Cast & Crew
In 1927 Chicago, eighteen-year-old Gene Krupa lugs a set of drums into his parents' apartment, much to their chagrin. Gene's father, who wants his son to become a priest, condemns Gene's "noisy pounding" and childish behavior, then smashes the drums. Defying his father's wishes, Gene joins his friend, Eddie Sirota, in forming a band. Gene's drumming impresses young Ethel Maguire, who dreams of attending the Juilliard School of Music. Upon returning home from a party one night, Gene finds his family huddled in prayer and learns that his father is dying. After his father's death, a remorseful Gene gives up his dreams of drumming and enters the seminary to become a priest. At the end of his first year of training, Gene returns home for summer vacation and Eddie convinces him to play with the band for the summer. Eddie also tells Gene that he has fallen in love with Ethel and intends to marry her. One night, Gene's family pays an unexpected visit to the club in which he is performing. When his mother vehemently voices her disapproval, Gene informs her that he is not retuning to the seminary. Ethel witnesses the confrontation and urges Eddie and Gene to go to New York where there are more opportunities for jazz musicians. The friends all travel to New York together, and three months pass in which Eddie and Gene are unable to find employment. To support them, Ethel takes a job as a switchboard operator. Ethel, who has always admired Gene, confides that she has fallen in love with him, and he reciprocates her feelings. After Gene tells Eddie that he plans to marry Ethel, they are invited to an informal gathering of jazz musicians, including Tommy Dorsey and Red Nichols. When Gene brashly sits in with the band, they are impressed by his drumming. Later, Red hires Gene to perform in the pit band of a Broadway show. As Gene revels in his newly attained glamour and acclaim, he drifts apart from Ethel, who is busy with her work and classes. On the night of Ethel's birthday, Gene is seduced by temperamental songstress Dorissa Dinell, and as a result, misses Ethel's birthday dinner. To make it up to Ethel, Gene invites her to see him perform at a nightclub. When Dorissa arrives accompanied by a famous columnist and a powerful agent, however, Gene eagerly accepts their invitation to join them and asks Ethel to leave. Feeling neglected, Ethel decides to return to Chicago to see her ailing mother. In her absence, Gene becomes obsessed with being a star and rents a lavish, extravagant apartment to solidify his status. On the night of Ethel's return, Gene is too preoccupied with a party to meet her at the train station, and so sends Eddie instead. Ethel arrives to find Gene surrounded by adoring women, and when Dorissa makes a grand entrance, Ethel leaves in disgust. Gene follows Ethel to her hotel, where she informs him that she is ending their relationship. When a despondent Gene returns to the party alone, the predatory Dorissa offers him a marijuana cigarette to cheer him up. Soon Gene, drunk with fame, marijuana and alcohol, alienates Eddie, who leaves his longtime friend. After starting his own band, Gene embarks on a nationwide tour that ends in San Francisco, where he is arrested for possession of marijuana. Although Gene protests that the drugs were planted on him, Dorissa refuses to testify on his behalf, and as a result, he is sentenced to ninety days in jail. Upon returning to New York, Gene discovers that he has been blacklisted as a drug addict. Unable to find work, Gene takes a series of degrading out-of-town jobs, performing in dives and strip clubs, losing his confidence along the way. In Philadelphia, Ethel comes to see Gene and, after telling him that Tommy Dorsey is forming a band, encourages him to apply for a job. When Gene self-pityingly replies that Tommy would never hire him because he is unable to read music, Ethel encourages him to go to school and learn how. Some time later, a humbled Gene comes to see Eddie and make amends. Now able to read music, Gene asks Dorsey for a job. When Dorsey replies that he has already hired Davey Tough to be his drummer, Eddie suggests hiring Gene as a second drummer. At his comeback concert, Gene is heckled by the audience. Davey backs up the shaken Gene, who rallies and wins a standing ovation from the audience. At the end of the concert, the musicians invite Gene to a party, but he turns down their invitation to be with Ethel.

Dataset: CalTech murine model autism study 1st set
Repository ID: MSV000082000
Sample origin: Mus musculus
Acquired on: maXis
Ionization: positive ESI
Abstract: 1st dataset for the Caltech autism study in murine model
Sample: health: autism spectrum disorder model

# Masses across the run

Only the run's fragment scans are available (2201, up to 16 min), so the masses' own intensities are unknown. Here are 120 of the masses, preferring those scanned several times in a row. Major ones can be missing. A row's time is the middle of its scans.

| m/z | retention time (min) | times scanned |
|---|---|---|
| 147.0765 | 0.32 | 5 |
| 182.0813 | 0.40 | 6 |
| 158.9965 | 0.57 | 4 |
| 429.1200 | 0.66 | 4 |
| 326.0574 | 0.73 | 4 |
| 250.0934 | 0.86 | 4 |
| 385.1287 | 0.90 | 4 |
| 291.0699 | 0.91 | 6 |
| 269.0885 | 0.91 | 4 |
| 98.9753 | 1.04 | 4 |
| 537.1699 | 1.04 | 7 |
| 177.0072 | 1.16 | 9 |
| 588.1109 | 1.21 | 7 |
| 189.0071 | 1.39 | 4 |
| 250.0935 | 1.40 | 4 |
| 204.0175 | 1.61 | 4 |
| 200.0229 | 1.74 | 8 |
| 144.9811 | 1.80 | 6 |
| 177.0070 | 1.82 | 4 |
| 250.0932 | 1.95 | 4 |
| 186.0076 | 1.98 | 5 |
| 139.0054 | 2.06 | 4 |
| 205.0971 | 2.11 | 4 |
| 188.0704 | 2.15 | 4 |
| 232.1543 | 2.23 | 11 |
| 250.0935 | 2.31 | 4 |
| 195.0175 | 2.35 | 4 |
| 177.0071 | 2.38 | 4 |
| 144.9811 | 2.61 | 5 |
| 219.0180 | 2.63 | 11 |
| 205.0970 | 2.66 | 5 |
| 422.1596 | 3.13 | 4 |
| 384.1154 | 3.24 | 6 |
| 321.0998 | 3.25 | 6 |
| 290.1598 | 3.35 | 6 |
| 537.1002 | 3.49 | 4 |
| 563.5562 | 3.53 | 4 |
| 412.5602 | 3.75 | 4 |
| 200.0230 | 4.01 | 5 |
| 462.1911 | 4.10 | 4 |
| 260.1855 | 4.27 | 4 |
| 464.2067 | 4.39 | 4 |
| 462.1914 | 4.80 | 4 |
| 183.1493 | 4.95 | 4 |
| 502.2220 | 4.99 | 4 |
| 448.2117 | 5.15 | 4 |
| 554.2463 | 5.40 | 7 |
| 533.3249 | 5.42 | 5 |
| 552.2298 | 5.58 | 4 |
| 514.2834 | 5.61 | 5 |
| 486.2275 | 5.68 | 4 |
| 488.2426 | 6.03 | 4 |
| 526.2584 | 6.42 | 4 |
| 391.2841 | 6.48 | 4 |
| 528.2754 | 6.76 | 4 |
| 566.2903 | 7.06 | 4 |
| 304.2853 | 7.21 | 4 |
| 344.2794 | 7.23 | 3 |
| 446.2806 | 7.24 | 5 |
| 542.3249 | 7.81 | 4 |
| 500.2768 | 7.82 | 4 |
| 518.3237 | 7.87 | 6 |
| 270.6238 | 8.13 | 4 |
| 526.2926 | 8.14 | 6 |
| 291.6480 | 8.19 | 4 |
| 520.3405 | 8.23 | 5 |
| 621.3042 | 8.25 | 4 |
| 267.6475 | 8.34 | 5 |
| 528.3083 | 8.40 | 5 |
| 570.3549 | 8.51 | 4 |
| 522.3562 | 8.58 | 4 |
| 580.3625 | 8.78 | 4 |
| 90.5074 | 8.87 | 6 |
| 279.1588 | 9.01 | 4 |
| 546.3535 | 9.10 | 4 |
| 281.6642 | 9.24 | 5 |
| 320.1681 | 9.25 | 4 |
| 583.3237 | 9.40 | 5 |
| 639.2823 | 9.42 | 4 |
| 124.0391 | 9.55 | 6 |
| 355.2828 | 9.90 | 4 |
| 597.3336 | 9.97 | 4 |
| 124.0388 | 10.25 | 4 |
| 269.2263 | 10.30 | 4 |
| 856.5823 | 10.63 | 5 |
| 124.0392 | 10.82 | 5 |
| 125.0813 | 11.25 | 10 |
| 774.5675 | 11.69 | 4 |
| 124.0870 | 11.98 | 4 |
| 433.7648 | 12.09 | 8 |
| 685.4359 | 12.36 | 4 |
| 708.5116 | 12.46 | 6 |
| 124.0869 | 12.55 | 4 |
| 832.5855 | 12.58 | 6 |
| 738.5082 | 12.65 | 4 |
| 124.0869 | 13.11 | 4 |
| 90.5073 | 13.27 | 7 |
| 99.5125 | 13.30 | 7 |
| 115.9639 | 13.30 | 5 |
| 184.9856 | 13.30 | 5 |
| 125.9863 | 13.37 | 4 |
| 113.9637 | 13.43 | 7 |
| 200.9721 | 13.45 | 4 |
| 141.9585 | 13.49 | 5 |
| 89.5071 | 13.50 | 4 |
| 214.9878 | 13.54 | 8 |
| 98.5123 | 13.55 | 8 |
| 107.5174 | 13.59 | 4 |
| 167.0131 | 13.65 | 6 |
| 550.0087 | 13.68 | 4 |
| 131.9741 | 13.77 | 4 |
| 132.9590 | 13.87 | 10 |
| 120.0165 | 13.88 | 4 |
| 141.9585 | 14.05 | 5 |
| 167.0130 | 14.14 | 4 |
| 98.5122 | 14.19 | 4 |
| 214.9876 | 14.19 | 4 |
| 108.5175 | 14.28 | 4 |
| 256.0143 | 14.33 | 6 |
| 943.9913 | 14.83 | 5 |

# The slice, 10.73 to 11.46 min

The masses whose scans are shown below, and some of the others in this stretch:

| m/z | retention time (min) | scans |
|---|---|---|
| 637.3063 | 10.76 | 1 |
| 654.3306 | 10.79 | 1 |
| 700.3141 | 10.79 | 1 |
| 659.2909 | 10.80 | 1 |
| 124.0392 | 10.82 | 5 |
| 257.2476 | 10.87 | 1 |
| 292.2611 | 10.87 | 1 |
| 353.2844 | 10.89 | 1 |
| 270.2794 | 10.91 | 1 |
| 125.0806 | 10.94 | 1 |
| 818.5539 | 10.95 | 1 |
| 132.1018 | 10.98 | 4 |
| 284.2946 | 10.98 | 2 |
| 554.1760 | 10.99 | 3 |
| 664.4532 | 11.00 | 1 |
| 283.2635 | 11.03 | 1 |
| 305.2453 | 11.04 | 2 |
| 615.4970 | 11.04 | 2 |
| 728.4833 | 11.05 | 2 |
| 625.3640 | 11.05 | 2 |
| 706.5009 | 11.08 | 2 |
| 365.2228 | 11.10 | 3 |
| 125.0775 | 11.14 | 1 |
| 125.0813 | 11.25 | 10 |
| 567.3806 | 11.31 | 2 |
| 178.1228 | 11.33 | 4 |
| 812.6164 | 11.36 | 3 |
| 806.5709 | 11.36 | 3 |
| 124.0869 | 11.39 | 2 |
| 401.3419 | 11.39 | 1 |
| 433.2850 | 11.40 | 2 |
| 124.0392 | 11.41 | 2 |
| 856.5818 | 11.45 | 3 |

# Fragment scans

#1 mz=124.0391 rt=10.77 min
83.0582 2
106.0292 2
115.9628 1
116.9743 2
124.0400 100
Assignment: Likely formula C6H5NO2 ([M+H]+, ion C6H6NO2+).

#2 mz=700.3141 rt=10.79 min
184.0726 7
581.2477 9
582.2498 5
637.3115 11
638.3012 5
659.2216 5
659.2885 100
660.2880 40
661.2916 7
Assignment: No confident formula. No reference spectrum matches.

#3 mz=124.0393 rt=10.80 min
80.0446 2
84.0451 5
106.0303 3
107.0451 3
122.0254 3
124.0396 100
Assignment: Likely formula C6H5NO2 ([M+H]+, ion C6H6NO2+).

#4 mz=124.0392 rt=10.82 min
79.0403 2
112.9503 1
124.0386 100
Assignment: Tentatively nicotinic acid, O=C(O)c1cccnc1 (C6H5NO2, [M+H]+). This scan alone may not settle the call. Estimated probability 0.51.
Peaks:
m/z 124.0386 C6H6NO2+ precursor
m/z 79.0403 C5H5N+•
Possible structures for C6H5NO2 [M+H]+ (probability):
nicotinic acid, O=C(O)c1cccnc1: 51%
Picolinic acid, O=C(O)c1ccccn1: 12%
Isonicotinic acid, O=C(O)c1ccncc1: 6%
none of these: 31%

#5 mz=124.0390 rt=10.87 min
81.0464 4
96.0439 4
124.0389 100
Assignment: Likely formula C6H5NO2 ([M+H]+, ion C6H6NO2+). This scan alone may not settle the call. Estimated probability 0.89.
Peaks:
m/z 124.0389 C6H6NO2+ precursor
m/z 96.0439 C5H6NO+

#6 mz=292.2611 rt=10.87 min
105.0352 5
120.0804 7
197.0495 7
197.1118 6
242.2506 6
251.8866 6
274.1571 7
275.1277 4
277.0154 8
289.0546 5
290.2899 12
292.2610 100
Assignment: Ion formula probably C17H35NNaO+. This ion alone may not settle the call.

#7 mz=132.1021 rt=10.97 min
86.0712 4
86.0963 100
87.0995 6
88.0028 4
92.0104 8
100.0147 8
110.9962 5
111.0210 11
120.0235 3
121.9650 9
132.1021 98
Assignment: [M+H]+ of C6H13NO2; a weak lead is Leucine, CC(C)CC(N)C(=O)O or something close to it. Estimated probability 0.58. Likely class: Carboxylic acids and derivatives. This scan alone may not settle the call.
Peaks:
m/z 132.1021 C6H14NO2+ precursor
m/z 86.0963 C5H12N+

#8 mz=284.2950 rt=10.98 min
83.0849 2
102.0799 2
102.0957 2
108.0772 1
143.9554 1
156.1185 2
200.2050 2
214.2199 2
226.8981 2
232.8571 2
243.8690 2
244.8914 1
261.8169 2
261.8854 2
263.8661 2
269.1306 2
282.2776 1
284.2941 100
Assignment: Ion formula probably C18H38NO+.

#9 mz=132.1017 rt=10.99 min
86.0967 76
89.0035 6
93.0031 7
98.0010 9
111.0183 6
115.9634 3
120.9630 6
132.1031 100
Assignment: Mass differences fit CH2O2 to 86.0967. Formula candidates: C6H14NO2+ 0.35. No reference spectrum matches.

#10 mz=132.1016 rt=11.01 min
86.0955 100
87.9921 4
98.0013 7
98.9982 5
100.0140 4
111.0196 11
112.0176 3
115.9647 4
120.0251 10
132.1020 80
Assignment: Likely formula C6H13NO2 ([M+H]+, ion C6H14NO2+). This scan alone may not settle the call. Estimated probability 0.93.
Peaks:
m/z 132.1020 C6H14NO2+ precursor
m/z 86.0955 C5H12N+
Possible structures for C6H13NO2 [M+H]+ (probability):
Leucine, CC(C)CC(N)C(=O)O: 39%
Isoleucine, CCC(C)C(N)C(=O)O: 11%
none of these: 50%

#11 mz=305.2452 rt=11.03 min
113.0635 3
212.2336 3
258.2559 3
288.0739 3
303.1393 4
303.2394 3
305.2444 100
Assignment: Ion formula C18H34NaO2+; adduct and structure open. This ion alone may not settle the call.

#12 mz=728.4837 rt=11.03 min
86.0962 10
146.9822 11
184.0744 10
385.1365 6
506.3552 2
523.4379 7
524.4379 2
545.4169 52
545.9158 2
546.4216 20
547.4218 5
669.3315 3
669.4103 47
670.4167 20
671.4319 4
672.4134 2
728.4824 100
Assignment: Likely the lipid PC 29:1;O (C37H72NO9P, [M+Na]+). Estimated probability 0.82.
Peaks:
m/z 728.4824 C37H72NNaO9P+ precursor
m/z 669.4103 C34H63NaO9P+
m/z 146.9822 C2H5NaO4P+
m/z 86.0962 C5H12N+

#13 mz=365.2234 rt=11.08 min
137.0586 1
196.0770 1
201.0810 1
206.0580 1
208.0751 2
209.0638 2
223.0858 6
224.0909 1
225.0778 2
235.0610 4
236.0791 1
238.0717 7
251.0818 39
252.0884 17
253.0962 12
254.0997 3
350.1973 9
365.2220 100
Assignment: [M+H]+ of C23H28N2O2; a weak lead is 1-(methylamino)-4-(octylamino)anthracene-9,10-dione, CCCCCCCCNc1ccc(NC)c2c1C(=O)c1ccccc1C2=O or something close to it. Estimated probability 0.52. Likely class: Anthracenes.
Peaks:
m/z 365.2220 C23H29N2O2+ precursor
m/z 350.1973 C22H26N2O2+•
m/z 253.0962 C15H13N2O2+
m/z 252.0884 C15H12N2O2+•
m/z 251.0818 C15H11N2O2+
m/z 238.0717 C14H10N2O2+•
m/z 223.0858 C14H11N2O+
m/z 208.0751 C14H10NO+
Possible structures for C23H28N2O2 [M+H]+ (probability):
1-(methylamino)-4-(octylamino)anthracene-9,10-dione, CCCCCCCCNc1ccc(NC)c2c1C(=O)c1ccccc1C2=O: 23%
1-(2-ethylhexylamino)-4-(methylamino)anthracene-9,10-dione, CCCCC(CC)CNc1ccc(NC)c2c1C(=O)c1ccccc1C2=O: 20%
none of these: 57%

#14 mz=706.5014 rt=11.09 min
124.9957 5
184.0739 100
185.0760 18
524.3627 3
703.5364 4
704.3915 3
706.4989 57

Charles Lawton Jr.
Charles J. Rice
Donald W. Starling
Frank A. Tuttle
Homer Van Pelt
Philip A. Waxman
The Gene Krupa Story
Like most Hollywood musical biographies, The Gene Krupa Story is conventional in its structure and treatment of the title figure and it does have its fair share of clichés about the pros and cons of fame. Still, the film is unique for showcasing some of the most famous and influential jazz musicians of its era. Red Nichols plays himself and drummer Shelly Manne appears as Davey Tough, Krupa's mentor. Anita O'Day performs "Memories of You" in a penthouse party scene and there are appearances by pianist Bobby Troup (as Tommy Dorsey), bassist Al Morgan, and trumpeter Clyde Hurley. Leith Stevens, a child prodigy who became a prolific film composer (Syncopation , Private Hell 36 , The James Dean Story ), adapted and conducted the score. Even Gene Krupa himself was recruited to provide the drumming for Sal Mineo, who expertly mimics his playing and physical tics, right down to the incessant gum-chewing.